Hot answers tagged

14

After a mononucleosis I had tendonitis twice in my right forearm. The things you can do: RELAX WHILE YOU PLAY!!!! That's the most important. Period. Ridiculously small amount of force you need when you play guitar. The approach of most people (including me, before I get to know methods of Jamie Andreas) is to use a lot of force, to ensure the string is ...


12

Without seeing a picture of your playing position or watching your technique, it is difficult to offer proper advice. Let me preface my answer by saying that it would be a good idea to see someone about it - a friend of yours who teaches guitar, a guitar professor at a local university, even a doctor such as a physical therapist could help you and probably ...


11

Sounds like you need to address several issues. You're probably squeezing the guitar neck way too tightly using your thumb more as a vice than a guide. Not necessary at all. You may need to change the angle you hold the guitar at- it could be pulled into your body.Let it out so that your fretting arm has fresh air all around it : too many players have the ...


9

First, I've been a professional musician, but I'm not a professional singer - nonetheless, I've recently started working with a teacher that has made a huge difference in my singing, and the lessons are fresh in my mind. The trick, I believe, is learning to tell the difference between your voice being tired vs. strained. If you are straining, you are tense,...


9

Nowadays I always get a close shave before playing the tuba in a gig. I started doing this when I realized that after longer breaks from playing I had trouble getting a distinct attack and tone when I had facial hair around the lips. I also had trouble playing pedal-notes. I then experienced getting a close shave as "gaining" one or two weeks of practice, ...


9

Overbite would only inhibit brass playing potential if your jaw caused your lips to close in a really odd way. You don't need straight teeth to play a brass instrument. If you're using your teeth / jaw to play brass, then you're headed for trouble. If your lips look like everyone else's when your mouth is closed / relaxed, then I can't anticipate you ...


9

All of the above. And if none work out, there's always the voice. I wouldn't say that a great singer is less musical, and less musically valuable, than any instrumentalist.


8

Permanently? Not really; there's nothing that would be generally called "food" or "drink" that would immediately and permanently have a detrimental effect on your singing voice. However, avoid cigarette smoking (really any type of smoking or tobacco use) and alcohol, as these can have a cumulative effect that builds up over time. If you stop now, before any ...


8

I'm a violinist, not a pianist, but it's very common for beginning violin players to have severe pain because they are too tense, especially when they are self taught. I'm going to suggest a few generic techniques to start minimizing tension. When you sit down at the piano, think about how you are sitting. Look for any tension, especially in your neck and ...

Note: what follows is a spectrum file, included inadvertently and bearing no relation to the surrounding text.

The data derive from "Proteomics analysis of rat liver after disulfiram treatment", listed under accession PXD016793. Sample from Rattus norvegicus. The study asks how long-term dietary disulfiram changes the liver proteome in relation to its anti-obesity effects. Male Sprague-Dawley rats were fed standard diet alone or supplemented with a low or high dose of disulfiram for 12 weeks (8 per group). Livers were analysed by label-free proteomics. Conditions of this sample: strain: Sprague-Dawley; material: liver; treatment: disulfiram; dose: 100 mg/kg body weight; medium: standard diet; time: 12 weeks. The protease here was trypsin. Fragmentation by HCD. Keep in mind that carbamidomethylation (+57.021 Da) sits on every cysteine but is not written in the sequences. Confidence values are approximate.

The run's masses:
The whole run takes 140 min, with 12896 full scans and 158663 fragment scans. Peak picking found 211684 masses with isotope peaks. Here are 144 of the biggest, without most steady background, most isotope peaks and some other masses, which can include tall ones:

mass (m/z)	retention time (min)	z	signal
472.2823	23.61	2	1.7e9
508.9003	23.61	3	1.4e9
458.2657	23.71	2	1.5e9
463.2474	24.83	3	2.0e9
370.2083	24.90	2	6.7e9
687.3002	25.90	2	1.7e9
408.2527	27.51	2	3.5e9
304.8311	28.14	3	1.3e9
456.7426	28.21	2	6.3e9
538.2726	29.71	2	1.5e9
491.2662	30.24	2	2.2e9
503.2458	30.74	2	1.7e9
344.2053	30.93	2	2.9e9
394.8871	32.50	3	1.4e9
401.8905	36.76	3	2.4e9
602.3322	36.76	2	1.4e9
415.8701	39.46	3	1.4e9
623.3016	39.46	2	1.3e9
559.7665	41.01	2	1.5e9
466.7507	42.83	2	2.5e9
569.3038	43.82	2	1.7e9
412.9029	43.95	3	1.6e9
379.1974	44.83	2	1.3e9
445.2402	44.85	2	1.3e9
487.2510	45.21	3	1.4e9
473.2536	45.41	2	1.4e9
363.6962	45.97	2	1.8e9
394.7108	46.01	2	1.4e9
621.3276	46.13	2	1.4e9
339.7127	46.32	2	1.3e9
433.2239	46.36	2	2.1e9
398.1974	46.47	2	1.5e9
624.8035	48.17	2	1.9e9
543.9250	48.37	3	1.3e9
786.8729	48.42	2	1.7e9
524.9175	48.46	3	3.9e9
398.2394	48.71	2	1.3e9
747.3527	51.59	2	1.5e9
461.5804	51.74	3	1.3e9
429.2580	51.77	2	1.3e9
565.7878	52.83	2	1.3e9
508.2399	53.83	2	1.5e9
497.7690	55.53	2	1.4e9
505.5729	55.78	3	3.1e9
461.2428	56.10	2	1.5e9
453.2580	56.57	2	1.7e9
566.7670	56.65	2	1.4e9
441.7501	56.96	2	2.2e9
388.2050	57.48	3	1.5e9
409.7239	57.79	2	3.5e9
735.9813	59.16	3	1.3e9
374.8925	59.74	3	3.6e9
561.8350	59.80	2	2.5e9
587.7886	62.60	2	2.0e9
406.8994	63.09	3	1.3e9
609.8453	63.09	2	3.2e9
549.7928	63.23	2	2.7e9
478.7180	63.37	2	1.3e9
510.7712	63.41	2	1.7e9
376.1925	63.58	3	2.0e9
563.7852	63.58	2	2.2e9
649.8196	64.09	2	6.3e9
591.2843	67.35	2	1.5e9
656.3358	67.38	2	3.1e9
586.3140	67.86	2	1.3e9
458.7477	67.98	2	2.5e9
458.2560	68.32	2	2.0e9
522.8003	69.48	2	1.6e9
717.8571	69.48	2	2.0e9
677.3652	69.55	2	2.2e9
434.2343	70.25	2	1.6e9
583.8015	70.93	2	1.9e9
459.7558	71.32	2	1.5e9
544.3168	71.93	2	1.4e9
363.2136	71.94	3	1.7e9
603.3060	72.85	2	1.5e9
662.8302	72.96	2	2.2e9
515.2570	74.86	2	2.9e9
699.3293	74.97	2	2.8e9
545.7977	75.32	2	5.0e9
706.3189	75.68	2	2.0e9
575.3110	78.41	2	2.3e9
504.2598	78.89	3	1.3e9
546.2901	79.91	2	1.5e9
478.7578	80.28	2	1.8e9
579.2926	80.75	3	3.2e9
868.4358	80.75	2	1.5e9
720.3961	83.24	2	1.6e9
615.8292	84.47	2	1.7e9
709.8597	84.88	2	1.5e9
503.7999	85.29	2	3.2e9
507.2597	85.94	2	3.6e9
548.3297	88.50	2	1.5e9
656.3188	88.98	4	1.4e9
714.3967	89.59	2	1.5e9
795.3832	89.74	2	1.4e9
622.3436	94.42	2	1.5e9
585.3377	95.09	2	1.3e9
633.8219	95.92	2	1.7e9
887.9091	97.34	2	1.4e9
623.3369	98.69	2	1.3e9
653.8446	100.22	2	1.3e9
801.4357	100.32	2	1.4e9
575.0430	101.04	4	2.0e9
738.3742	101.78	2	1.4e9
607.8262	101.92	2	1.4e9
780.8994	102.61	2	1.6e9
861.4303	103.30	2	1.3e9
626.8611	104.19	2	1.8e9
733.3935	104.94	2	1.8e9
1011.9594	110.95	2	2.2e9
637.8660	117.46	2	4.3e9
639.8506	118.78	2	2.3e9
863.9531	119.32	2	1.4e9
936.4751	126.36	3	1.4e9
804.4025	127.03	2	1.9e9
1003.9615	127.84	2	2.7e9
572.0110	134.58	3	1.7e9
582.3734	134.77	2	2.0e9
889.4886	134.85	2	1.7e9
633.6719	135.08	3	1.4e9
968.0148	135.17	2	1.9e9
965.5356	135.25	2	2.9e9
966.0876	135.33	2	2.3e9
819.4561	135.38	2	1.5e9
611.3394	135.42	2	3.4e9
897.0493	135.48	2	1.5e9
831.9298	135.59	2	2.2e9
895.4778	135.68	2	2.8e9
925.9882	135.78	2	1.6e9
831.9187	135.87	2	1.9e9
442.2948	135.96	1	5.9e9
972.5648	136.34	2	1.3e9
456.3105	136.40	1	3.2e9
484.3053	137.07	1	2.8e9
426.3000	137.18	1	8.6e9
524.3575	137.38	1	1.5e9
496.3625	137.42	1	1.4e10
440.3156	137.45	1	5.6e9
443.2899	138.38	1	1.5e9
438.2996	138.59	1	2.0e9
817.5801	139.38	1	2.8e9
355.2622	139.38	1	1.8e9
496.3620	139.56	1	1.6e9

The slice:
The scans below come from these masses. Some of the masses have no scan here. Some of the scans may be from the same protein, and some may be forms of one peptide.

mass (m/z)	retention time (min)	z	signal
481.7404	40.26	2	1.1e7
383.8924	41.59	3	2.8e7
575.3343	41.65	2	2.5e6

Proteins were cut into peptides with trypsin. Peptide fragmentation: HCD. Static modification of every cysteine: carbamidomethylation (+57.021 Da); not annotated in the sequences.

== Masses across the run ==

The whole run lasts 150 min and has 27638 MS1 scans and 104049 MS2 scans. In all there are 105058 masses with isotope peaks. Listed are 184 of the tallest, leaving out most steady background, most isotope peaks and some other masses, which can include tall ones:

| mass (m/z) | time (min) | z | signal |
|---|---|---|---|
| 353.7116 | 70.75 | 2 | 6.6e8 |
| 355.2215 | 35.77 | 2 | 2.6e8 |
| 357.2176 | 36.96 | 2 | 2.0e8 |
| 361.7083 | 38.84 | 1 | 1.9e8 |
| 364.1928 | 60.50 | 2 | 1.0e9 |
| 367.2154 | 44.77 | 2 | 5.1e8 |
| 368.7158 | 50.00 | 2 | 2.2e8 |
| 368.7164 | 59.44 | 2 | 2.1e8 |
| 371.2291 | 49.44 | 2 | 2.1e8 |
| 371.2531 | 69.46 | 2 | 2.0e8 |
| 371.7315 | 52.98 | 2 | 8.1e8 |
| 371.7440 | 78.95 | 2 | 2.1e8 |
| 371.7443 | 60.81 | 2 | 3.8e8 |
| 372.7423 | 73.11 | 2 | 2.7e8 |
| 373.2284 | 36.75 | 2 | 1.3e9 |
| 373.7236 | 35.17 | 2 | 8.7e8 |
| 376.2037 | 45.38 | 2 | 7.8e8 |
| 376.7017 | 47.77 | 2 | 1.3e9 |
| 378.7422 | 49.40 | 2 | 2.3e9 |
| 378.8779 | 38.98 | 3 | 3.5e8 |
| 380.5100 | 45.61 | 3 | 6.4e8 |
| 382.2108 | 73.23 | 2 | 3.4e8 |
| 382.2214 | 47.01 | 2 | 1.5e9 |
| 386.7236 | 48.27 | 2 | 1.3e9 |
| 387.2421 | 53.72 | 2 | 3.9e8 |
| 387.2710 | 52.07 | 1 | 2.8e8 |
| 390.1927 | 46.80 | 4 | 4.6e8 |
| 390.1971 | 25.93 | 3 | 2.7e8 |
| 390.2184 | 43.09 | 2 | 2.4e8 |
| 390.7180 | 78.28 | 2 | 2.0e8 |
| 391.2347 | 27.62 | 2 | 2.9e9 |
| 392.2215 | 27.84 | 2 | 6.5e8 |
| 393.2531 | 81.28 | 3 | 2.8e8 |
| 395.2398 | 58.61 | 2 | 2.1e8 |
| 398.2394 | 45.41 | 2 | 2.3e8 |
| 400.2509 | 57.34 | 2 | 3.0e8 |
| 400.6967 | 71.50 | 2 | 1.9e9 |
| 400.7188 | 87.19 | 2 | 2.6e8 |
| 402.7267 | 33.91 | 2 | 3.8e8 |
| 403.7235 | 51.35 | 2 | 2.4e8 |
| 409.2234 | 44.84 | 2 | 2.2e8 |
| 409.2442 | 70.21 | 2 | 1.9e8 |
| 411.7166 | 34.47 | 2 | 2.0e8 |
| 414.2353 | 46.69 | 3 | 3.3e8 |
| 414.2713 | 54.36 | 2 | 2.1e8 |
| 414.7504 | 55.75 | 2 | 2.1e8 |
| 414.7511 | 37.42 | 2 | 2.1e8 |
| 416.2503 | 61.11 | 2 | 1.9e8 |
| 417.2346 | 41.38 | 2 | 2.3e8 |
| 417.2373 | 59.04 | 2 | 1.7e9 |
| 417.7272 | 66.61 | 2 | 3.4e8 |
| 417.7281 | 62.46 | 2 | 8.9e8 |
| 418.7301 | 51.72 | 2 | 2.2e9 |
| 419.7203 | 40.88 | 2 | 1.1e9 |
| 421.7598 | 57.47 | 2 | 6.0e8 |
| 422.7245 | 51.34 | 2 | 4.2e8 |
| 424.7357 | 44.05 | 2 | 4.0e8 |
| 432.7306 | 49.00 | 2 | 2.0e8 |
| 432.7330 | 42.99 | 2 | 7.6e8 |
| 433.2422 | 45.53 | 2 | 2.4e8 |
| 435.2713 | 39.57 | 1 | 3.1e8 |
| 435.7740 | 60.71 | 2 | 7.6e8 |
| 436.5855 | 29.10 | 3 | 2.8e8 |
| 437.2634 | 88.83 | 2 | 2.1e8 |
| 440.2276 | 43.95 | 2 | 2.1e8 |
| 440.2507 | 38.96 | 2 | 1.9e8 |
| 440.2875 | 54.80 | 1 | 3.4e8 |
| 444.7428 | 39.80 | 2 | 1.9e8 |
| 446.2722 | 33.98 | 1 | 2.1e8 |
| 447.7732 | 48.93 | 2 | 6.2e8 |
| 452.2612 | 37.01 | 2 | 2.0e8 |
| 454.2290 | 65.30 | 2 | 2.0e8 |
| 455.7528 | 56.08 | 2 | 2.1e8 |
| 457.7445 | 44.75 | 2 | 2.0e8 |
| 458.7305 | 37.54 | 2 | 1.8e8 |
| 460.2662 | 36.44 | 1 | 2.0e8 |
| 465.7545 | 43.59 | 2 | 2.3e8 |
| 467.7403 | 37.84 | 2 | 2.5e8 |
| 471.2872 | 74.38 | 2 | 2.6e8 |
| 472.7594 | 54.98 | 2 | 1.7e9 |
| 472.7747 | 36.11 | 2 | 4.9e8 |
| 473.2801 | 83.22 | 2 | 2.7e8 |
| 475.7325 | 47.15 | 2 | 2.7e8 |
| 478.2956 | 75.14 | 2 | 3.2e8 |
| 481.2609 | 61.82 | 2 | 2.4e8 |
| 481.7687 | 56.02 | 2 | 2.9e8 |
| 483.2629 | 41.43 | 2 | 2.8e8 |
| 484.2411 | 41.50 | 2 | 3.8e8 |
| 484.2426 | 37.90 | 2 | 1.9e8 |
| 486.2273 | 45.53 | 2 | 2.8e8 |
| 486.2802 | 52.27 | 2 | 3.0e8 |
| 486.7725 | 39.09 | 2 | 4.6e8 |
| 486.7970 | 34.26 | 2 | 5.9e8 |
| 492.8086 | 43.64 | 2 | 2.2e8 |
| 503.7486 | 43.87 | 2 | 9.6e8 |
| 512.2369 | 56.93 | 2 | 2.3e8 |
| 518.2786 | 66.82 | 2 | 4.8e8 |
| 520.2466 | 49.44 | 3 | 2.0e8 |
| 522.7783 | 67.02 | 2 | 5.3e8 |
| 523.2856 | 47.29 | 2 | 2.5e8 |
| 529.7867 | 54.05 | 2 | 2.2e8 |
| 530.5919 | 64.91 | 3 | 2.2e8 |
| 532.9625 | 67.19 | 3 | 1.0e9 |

6

I've worried about this same thing in the past. Unless the symptoms are unbearable you should be able to make some simple adjustments and avoid further harm. The easiest way to describe the most gentle picking hand position is to straighten your wrist so it isn't bent at all and then position your guitar in such a way that the strings end up in the proper ...


6

Psychotropic means mind-altering. The most common use of the word is in psychotropic drugs -- that is drugs which alter mood, perception, consciousness and behaviour. Psychotropic Music is a term used by some people to describe music which they believe alters mood, perception, consciousness and behaviour in a similar way to such drugs. It's likely that ...


6

Not only is this quite normal for a singer, it can actually be a sign that you're breathing correctly in the more intense passages. I first experienced it when learning to breathe from the diaphragm when I first began taking voice lessons. When we sing intensely, we tend to go through a lot of air. Compared to normal breathing, this looks an awful lot like ...


5

I taught myself guitar. As a result, I started off with crappy technique that caused injury to my hands. In order to stop the pain, I went back to the beginning and analyzed my personal ergonomics and then changed my technique. What I found worked for me was: Practicing fretting notes cleanly: My fretting fingers are close to the frets and press as ...


5

It absolutely, absolutely can! You need to get a set of stretches specific for your issues to try to make sure the awkward muscle balance you're developing doesn't throw your body off so much that it becomes a long term problem. Proper posture and proper activation of postural muscles is KEY to making sure you don't get pain in your back and shoulders. As ...